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Grant Details

Grant Number: 5R21CA198455-02 Interpret this number
Primary Investigator: Berg, Carla
Organization: Emory University
Project Title: Policy, Advertising and Social Media Related to E-Cigarette Consumer Behavior
Fiscal Year: 2016


Abstract

¿ DESCRIPTION (provided by applicant): Perhaps the broad interest in and the importance placed on social media by industry, policymakers, researchers, and others is based on the assumption that social media activity must impact individual behavior, or at least be a reflection of behavior. However, there is little or no empirical research explicitly examining whether or not this is true - does social media impact individual consumer behavior (or at least reflect it)? The topic of this proposal - electronic cigarettes (or e-cigarettes) - is ideal for addressing this question. These battery-powered nicotine delivery devices have emerged in the U.S. market in the past five years and have had a strong online presence, including within social media. Within the context of varied levels of tobacco control across states and a range of e-cigarette advertising, there were a dramatic increases in awareness (40.9% in 2010 to 75.4% in 2012) and use of e-cigarettes (3.3% ever use in 2010 to 8.1% in 2012). Drawing from the Socio Ecological Model and Diffusion of Innovation, contextual factors such as social influence, advertising, and public policy play an important role in tobacco use and rate of adoption. Using this foundation, we will examine specific tobacco control policies (per the American Lung Association's State of Tobacco Control) and e-cigarette advertising (per Competitrack Advertising Data) in relation to social media activity, specifically Twitter activity (volume, sentiment, and source from Gnip). We will also examine these greater contextual factors (tobacco control activity, e-cigarette advertising, Twitter activity) in relation to e-cigarette purchases, per the Nielsen Consumer Panel data, which records household purchases at the Universal Product Code (UPC) level among over 60,000 panelists beginning in 2004. We will triangulate these data sets through ZIP codes and use data from January 2011 to December 2013. Our specific aims are to: 1) examine the association between e-cigarette Twitter activity (volume, sentiment, source) and e-cigarette purchasing behavior (volume) per the Nielsen Consumer Panel data; 2) examine tobacco control policies (prevention, cessation, tax, smoke- free policy) and e-cigarette advertising (traditional, new media) in relation to e-cigarette Twitte activity; and 3) model e-cigarette purchasing through tobacco control policies, e-cigarette advertising, and e-cigarette Twitter activity over time and across states. The unique triangulation of these multilevel data will yield timely and important information given the emergence of e-cigarettes; the increased use of new and social media to promote e-cigarettes, other tobacco products, and substance use more broadly; and the need to understand the impact of policy and advertising on social media activity and ultimately the use of e-cigarettes. Examining the aforementioned aims of this R21 will establish whether these associations exist and provide data for a larger study including online sales of e-cigarettes, a larger range of advertising effors, and tobacco control activities within counties or cities to further extrapolate and contextualize the impact of social media on e- cigarette use. This may provide a basis for examination of similar factors related to use of other substances.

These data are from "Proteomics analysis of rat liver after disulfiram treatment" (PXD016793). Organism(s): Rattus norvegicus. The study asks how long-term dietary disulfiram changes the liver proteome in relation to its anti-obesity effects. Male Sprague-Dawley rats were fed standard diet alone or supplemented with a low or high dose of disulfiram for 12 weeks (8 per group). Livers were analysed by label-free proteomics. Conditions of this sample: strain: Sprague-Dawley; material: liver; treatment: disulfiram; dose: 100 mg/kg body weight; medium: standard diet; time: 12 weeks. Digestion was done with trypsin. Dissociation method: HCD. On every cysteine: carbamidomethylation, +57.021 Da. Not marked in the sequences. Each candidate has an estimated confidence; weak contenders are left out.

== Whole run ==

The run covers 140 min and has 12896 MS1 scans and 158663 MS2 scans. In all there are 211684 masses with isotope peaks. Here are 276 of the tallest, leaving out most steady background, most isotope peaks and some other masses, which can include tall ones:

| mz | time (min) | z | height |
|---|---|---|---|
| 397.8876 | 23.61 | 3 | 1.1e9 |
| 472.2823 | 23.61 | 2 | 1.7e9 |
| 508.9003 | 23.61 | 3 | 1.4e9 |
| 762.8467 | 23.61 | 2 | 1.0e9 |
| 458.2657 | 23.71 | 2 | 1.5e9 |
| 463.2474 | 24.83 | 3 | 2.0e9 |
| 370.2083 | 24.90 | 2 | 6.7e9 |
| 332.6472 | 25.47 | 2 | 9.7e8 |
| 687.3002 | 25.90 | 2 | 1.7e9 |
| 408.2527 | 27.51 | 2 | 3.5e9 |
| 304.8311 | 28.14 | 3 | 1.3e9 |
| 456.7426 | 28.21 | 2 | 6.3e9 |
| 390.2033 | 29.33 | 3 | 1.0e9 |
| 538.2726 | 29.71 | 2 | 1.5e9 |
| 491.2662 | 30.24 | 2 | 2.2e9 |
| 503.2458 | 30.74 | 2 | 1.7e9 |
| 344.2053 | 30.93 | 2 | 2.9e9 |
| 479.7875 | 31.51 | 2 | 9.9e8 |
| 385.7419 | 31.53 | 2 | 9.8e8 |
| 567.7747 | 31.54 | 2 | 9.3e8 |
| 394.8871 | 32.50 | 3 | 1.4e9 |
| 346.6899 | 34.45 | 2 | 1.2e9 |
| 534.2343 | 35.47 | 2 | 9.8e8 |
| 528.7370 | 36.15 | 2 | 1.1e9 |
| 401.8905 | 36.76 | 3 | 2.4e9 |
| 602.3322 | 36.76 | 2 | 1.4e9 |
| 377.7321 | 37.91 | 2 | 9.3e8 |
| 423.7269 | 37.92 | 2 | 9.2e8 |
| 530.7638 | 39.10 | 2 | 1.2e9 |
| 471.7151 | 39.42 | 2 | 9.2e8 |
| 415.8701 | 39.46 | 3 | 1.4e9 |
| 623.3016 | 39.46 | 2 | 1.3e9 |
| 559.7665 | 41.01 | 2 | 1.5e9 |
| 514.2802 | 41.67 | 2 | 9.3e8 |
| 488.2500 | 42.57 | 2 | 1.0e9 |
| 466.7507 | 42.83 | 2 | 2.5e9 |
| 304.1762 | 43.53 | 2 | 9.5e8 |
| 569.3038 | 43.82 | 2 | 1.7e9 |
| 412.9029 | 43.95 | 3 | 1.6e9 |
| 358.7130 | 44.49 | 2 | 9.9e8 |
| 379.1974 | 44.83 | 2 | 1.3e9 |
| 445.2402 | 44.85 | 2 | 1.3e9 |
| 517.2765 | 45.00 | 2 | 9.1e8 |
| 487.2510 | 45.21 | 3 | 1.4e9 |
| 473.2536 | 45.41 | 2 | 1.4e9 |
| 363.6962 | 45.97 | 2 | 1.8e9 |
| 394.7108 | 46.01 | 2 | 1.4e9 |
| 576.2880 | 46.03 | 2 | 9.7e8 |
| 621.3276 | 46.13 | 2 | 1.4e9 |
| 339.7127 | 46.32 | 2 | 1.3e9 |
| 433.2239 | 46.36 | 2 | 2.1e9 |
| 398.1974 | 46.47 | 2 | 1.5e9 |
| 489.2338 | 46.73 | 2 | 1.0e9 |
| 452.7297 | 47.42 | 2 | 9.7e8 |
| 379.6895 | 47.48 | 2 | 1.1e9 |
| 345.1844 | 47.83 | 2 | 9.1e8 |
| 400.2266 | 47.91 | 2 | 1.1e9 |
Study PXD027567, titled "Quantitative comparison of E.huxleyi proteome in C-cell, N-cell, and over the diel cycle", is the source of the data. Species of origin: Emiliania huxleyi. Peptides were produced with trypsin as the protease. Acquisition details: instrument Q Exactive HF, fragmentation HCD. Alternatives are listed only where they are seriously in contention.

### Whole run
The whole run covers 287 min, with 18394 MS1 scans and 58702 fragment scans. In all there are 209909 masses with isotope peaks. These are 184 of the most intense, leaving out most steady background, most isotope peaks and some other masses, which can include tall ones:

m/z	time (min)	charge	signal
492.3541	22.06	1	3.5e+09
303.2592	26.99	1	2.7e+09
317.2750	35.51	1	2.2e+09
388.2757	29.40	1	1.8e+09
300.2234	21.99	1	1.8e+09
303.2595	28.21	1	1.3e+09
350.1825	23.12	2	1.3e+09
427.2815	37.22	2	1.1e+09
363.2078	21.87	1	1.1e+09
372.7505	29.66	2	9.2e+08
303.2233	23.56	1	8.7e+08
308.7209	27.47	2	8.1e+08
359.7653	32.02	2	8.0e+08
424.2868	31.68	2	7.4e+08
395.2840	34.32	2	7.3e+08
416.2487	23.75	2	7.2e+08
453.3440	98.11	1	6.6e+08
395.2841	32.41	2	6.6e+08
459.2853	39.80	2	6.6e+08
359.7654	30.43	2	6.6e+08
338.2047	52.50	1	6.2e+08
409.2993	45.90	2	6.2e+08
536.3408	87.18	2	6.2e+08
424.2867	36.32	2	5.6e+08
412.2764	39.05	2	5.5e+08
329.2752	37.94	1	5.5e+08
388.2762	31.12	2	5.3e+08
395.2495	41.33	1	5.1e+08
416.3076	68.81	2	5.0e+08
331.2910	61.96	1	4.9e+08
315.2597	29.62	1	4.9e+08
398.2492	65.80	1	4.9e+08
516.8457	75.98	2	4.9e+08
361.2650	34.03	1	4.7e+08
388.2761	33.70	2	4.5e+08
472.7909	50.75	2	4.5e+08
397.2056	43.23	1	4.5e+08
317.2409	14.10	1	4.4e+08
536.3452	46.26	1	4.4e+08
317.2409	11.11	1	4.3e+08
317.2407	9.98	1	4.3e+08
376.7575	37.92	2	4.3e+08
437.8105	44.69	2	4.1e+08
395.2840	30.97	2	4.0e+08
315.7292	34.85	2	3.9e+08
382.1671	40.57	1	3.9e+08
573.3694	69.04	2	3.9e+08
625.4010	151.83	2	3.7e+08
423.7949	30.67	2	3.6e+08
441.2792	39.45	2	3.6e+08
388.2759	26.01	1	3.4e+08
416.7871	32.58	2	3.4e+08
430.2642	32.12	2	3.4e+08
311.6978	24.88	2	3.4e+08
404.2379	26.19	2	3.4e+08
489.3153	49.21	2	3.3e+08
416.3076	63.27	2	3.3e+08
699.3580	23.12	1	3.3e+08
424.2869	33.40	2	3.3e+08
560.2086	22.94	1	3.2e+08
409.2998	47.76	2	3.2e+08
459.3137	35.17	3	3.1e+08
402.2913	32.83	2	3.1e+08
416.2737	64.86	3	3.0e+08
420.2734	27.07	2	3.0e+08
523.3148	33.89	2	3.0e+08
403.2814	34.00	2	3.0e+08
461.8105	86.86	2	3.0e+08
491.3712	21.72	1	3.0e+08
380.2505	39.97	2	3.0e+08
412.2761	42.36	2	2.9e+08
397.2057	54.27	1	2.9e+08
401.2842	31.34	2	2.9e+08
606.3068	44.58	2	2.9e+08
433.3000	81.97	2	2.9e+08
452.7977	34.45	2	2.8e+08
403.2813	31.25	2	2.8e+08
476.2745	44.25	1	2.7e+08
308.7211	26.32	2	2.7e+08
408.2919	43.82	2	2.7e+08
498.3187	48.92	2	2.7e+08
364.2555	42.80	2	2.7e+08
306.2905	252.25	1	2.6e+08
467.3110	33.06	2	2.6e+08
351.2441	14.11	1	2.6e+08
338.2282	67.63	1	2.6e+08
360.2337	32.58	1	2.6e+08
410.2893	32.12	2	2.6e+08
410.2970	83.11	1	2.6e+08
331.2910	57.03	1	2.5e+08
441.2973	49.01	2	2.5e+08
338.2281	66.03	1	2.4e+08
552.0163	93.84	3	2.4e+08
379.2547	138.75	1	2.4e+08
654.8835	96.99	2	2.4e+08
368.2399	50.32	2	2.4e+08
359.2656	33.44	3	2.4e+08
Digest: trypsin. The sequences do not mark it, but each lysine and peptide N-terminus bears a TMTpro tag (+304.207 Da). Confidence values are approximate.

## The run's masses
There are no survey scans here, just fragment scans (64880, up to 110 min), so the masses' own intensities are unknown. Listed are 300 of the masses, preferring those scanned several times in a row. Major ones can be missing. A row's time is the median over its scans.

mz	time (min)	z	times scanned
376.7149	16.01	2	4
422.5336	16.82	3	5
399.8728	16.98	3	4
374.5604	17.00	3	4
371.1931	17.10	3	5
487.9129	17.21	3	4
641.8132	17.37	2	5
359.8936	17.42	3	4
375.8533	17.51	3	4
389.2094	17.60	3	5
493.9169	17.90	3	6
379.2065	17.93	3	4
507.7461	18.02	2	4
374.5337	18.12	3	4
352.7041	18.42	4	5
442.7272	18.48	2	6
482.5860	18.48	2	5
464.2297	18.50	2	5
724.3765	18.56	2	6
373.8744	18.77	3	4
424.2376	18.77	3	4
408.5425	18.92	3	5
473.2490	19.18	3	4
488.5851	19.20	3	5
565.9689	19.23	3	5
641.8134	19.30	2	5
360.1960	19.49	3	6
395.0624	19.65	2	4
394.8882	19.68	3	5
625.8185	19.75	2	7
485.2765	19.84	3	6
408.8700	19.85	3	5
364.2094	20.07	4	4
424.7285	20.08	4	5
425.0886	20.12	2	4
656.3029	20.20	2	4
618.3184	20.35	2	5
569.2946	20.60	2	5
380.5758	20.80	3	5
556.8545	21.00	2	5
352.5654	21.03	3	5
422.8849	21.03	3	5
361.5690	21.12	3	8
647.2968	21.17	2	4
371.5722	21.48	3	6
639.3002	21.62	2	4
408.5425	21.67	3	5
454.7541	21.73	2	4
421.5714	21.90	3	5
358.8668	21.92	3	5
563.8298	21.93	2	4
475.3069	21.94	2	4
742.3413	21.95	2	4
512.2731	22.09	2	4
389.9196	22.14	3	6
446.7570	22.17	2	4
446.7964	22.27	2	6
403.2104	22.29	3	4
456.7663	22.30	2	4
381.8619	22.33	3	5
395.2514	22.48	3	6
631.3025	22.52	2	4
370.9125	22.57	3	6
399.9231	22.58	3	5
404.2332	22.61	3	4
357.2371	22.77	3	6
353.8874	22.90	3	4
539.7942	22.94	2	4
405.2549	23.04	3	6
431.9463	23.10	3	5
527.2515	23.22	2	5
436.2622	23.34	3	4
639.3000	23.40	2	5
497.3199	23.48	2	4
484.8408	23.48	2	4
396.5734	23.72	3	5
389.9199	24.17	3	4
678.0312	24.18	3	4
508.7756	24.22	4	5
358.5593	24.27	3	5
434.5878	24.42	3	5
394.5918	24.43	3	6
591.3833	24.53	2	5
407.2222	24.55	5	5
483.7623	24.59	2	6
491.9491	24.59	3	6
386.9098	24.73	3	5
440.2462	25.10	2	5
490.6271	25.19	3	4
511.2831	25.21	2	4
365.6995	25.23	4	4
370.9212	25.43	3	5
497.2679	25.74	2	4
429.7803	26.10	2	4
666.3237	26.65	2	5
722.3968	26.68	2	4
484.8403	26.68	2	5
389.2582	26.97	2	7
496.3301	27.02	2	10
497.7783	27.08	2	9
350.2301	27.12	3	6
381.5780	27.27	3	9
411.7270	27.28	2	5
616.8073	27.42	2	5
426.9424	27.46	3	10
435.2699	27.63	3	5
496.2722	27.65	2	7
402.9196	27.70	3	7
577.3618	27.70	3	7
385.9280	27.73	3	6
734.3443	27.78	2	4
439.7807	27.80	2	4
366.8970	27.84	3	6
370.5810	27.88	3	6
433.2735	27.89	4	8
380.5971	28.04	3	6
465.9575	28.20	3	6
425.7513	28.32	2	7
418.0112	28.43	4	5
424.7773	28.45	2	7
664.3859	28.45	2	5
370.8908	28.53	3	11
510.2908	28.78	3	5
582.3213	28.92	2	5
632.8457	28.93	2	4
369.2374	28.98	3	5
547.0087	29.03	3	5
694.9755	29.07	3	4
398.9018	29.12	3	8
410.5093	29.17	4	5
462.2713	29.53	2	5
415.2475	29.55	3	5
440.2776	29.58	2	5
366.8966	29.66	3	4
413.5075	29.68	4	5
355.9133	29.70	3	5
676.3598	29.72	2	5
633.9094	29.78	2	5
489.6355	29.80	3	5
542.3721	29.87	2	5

Publications

Examining e-cigarette purchases and cessation in a consumer panel of smokers.
Authors: Cahn Z. , Haardörfer R. , Lewis M. , Wang Y. , Berg C.J. .
Source: Journal of smoking cessation, 2019 Mar; 14(1), p. 32-41.
EPub date: 2018-04-05.
PMID: 31435438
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Vape shop location and marketing in the context of the Food and Drug Administration regulation.
Authors: Berg C.J. .
Source: Public health, 2018 Dec; 165, p. 142-145.
EPub date: 2018-11-08.
PMID: 30415177
Related Citations

The emerging marijuana retail environment: Key lessons learned from tobacco and alcohol retail research.
Authors: Berg C.J. , Henriksen L. , Cavazos-Rehg P.A. , Haardoerfer R. , Freisthler B. .
Source: Addictive behaviors, 2018 Jun; 81, p. 26-31.
EPub date: 2018-02-01.
PMID: 29421347
Related Citations

Resilience and biomarkers of health risk in Black smokers and nonsmokers.
Authors: Berg C.J. , Haardörfer R. , McBride C.M. , Kilaru V. , Ressler K.J. , Wingo A.P. , Saba N.F. , Payne J.B. , Smith A. .
Source: Health psychology : official journal of the Division of Health Psychology, American Psychological Association, 2017 Nov; 36(11), p. 1047-1058.
EPub date: 2017-08-21.
PMID: 28825494
Related Citations

The Advertising Strategies of Early E-cigarette Brand Leaders in the United States.
Authors: Haardörfer R. , Cahn Z. , Lewis M. , Kothari S. , Sarmah R. , Getachew B. , Berg C.J. .
Source: Tobacco regulatory science, 2017 Apr; 3(2), p. 222-231.
EPub date: 2017-04-01.
PMID: 29392167
Related Citations

An exploratory analysis of cigarette price premium, market share and consumer loyalty in relation to continued consumption versus cessation in a national US panel.
Authors: Lewis M. , Wang Y. , Cahn Z. , Berg C.J. .
Source: BMJ open, 2015-11-03; 5(11), p. e008796.
EPub date: 2015-11-03.
PMID: 26534732
Related Citations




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